By Pieter de Jonge, a Dutch historian and publicist
Contrary to popular belief, Helmut Kohl was not pushed into accepting the Euro. He always was a firm supporter.
It is often stated that German chancellor Helmut Kohl agreed to give up the German Mark for the Euro in exchange for French president François Mitterand giving his blessing to German reunification. Some even think that the Germans would have otherwise never agreed to give up their hard currency for a European currency union with countries that do not share the German consensus on budget discipline and minimizing inflation.
Kohl: Eurofederalist to the core
Kohl had always been in favour of European unification. He had always held the founding fathers of the Christian Democratic Union in high esteem. Even after Konrad Adenauer (1876-1967) and Ludwig Erhard (1897-1977) retired from public and party functions, he stayed in touch with them. Kohl was very much in agreement with Adenauer’s view that it was necessary to embed Germany in a European framework.
He also shared Adenauer’s opinion that the Germans had to make up for the wars they had started – the Franco-German war of 1870-1871 and the two World Wars. Kohl, who had obtained a doctoral degree in history, took more of his inspiration from the past. He thought that if many smaller German kingdoms, duchies and free states could unite into a federal Germany, then Germany and other countries could unite into a United States of Germany. His life-long interest in local history taught him that the boundaries of his own home state of Federal Republic of Germany, Rhineland-Palatinate, had changed over the centuries. He became to regard boundaries as artificial and temporary.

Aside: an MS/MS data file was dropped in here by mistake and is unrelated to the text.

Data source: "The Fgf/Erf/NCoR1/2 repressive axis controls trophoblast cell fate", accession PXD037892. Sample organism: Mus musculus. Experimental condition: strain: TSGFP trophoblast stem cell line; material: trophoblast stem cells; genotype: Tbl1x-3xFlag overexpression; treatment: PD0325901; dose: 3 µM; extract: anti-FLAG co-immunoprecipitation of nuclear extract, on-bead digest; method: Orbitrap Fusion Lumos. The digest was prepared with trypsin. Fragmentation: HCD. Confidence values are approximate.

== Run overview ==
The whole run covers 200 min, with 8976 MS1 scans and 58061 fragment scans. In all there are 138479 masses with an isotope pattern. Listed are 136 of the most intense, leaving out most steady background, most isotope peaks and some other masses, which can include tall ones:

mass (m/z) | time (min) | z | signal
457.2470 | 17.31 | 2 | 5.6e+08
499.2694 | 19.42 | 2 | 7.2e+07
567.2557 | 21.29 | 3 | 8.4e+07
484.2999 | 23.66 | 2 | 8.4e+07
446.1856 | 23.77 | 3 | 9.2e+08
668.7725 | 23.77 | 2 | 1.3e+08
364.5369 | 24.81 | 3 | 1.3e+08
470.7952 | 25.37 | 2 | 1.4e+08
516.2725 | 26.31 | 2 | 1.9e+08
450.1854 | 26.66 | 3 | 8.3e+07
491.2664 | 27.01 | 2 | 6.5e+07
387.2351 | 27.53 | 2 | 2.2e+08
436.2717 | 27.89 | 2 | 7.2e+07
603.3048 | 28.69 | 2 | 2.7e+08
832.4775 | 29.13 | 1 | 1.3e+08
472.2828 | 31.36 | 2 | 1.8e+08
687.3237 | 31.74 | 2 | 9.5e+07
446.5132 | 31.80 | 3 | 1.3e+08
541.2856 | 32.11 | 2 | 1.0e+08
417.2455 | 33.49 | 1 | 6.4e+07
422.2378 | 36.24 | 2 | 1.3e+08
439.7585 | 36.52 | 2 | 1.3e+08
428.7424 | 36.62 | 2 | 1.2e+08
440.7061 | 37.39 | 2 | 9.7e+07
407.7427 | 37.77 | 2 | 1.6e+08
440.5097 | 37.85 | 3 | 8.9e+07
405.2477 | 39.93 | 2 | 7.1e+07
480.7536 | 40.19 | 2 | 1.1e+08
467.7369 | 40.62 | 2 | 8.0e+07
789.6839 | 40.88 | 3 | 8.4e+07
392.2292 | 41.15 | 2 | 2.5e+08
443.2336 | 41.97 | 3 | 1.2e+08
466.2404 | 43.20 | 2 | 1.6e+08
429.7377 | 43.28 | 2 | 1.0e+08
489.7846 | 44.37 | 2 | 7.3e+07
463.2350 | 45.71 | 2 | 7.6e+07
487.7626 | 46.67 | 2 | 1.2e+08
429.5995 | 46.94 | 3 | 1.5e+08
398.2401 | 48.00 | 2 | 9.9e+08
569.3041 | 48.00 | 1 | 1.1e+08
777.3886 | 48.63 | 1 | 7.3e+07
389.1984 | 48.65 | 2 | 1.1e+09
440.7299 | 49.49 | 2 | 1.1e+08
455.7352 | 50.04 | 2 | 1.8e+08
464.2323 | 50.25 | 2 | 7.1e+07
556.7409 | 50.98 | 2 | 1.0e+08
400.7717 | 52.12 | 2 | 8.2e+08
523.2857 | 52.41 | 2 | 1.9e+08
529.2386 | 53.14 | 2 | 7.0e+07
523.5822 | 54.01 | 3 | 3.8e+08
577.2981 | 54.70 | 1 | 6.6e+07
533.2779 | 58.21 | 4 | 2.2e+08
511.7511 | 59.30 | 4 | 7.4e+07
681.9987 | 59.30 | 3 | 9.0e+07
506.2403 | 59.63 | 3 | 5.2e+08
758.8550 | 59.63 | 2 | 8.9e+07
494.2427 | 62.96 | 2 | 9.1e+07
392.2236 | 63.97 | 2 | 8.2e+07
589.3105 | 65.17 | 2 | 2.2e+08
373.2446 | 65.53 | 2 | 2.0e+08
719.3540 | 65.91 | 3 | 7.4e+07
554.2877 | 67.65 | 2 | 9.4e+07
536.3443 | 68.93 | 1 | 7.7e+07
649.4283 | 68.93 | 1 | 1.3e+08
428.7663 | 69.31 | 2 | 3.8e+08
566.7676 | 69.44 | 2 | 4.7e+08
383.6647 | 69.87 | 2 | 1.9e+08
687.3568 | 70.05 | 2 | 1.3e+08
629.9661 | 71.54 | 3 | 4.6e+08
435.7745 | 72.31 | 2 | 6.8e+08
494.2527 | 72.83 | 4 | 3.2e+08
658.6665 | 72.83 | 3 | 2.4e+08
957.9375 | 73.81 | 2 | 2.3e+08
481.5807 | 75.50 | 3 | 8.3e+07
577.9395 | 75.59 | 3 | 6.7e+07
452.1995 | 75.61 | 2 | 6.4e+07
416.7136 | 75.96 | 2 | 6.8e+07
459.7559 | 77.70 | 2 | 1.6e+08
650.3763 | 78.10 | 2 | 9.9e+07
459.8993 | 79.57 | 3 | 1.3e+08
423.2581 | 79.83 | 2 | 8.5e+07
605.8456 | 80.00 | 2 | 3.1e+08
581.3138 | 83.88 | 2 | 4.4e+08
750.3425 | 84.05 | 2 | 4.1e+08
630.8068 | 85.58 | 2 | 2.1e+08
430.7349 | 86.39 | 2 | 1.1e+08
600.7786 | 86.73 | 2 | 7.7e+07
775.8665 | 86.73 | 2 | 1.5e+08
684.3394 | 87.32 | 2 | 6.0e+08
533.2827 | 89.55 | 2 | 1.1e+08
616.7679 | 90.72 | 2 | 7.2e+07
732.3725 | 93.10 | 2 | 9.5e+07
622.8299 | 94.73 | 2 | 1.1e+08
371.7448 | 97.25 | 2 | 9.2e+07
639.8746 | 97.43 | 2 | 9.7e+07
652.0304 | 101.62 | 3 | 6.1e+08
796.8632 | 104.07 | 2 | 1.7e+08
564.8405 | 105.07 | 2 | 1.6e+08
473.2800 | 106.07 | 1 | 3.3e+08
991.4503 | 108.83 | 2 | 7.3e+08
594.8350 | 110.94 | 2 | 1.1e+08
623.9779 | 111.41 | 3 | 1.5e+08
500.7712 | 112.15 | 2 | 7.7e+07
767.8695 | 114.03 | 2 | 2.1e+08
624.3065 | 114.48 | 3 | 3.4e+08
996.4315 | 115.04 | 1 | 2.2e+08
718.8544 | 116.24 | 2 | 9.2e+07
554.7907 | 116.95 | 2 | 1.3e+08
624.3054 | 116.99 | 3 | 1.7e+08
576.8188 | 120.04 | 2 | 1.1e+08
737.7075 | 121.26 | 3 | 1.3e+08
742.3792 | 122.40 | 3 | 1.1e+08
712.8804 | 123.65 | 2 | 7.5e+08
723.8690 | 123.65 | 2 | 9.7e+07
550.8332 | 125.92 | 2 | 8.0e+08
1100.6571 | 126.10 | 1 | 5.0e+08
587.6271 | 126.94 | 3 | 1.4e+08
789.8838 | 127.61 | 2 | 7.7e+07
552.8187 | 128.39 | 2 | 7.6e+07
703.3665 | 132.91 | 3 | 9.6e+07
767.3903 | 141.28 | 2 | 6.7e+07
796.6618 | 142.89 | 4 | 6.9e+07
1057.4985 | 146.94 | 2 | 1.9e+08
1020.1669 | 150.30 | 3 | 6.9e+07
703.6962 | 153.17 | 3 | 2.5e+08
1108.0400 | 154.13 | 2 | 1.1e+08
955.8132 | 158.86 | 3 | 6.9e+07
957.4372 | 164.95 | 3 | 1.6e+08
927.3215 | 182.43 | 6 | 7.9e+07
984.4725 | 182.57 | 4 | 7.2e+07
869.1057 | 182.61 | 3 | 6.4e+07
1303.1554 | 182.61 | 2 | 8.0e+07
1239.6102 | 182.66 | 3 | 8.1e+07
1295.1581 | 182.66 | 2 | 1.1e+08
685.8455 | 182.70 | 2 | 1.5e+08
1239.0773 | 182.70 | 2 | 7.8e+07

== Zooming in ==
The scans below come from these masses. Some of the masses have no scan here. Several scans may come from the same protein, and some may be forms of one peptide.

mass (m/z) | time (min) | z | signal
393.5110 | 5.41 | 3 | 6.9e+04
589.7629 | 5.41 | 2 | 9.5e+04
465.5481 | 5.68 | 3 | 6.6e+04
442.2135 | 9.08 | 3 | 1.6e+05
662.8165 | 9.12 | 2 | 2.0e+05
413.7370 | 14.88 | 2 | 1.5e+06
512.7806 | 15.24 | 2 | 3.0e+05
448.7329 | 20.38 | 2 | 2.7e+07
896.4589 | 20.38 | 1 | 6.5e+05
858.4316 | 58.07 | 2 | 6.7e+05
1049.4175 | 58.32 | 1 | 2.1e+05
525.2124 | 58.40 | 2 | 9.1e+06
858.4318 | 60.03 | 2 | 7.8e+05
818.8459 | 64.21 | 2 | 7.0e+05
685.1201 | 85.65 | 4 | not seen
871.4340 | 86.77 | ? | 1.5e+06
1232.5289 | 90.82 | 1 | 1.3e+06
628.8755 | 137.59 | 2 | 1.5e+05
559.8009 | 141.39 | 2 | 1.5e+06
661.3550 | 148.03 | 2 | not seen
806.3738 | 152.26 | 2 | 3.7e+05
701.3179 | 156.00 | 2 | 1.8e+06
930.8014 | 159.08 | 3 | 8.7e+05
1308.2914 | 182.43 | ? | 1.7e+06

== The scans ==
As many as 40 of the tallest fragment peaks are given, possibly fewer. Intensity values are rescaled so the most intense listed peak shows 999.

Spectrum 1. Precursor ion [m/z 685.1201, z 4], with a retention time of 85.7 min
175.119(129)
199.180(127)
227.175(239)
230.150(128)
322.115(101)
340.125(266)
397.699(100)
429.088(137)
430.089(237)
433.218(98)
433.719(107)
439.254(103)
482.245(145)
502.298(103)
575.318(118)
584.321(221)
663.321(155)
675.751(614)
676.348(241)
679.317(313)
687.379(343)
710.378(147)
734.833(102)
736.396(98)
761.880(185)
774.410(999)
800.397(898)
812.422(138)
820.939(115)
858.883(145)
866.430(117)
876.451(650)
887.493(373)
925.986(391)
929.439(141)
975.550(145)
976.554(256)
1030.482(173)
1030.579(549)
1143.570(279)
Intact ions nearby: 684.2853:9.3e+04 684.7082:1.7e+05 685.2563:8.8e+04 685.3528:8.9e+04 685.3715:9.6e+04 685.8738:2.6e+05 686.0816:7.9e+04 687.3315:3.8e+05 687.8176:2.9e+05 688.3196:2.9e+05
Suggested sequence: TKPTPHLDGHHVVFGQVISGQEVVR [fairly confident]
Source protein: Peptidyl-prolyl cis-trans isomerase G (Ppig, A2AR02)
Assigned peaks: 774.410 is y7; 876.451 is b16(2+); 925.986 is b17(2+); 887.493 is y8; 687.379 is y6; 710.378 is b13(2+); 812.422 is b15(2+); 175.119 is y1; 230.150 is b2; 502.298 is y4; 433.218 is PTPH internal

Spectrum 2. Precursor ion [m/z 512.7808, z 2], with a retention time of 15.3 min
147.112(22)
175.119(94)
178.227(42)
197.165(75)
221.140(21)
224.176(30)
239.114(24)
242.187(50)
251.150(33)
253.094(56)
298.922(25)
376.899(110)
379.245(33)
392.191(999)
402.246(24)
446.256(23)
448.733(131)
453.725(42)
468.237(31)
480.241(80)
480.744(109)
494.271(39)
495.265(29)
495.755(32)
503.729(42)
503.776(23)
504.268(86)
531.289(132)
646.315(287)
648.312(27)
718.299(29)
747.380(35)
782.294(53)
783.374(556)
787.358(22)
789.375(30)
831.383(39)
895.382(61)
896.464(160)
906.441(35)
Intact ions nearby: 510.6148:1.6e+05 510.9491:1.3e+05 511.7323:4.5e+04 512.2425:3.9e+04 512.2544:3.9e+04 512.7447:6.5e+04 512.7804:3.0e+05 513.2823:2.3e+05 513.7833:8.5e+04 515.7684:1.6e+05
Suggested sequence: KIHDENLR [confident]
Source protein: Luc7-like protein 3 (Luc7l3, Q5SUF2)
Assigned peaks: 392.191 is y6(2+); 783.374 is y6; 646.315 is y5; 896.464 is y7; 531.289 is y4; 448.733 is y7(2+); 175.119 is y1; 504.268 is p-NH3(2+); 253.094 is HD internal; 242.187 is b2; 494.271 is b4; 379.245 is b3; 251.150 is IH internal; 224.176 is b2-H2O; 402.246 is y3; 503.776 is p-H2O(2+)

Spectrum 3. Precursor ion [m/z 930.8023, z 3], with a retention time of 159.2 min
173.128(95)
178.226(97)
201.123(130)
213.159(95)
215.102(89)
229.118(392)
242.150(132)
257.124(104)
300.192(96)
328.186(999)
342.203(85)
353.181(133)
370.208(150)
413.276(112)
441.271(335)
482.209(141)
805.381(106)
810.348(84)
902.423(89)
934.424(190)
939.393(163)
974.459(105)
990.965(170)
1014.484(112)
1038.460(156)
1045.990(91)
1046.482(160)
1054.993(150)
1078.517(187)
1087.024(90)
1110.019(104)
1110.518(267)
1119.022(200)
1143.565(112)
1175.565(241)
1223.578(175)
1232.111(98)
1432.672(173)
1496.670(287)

In 1973, he became national chairman of the CDU. At a party conference in 1976, he gave a speech on the importance of European integration. There, he stated he spoke in the name of ‘we, young European citizens’, saying they favoured European unification over ‘national selfishness’. He urged the party to support the political and economic unification of Europe – including monetary unification, receiving applause from the attendants (p. 159-164 – Protocol of the 24th party conference of the CDU at Hannover, May 24-26 1976, p. 159-164)
Party conferences contain lots of speeches and motions. However, this ‘European Manifesto’ became the blueprint for the European chapter of the foreign policy section of the 1978 CDU party manifesto (p. 55-57). Only the part supporting a European currency was omitted. It attributed an important role to the European Parliament, which was envisioned to become the federal parliament of Europe. It contained many similarities to previous ideas on a federal Europe of Walter Hallstein (1901-1982), who was the first president of the European Commission from 1958 until 1967. It also resembled the plans for an upgraded European Commission and European Parliament that were later promoted by Jacques Delors, who served as EU Commission president from 1985 until 1995. Delors hoped to achieve a federal Europe before the turn of the millennium, a goal Kohl supported.
Political historian Hans-Peter Schwarz, who published an authorised biography on Kohl in 2012, stated that he was a doctrinarian politician when it came to Europe, deliberately attempting to realise his ideals (p. 399). Already as the leader of an opposition party in the 1970s, he consciously forged contacts with Christian democratic and conservative leaders in other European countries. He also stayed in touch with Christian democratic members of the European Parliament, and kept doing so after becoming German chancellor in 1982.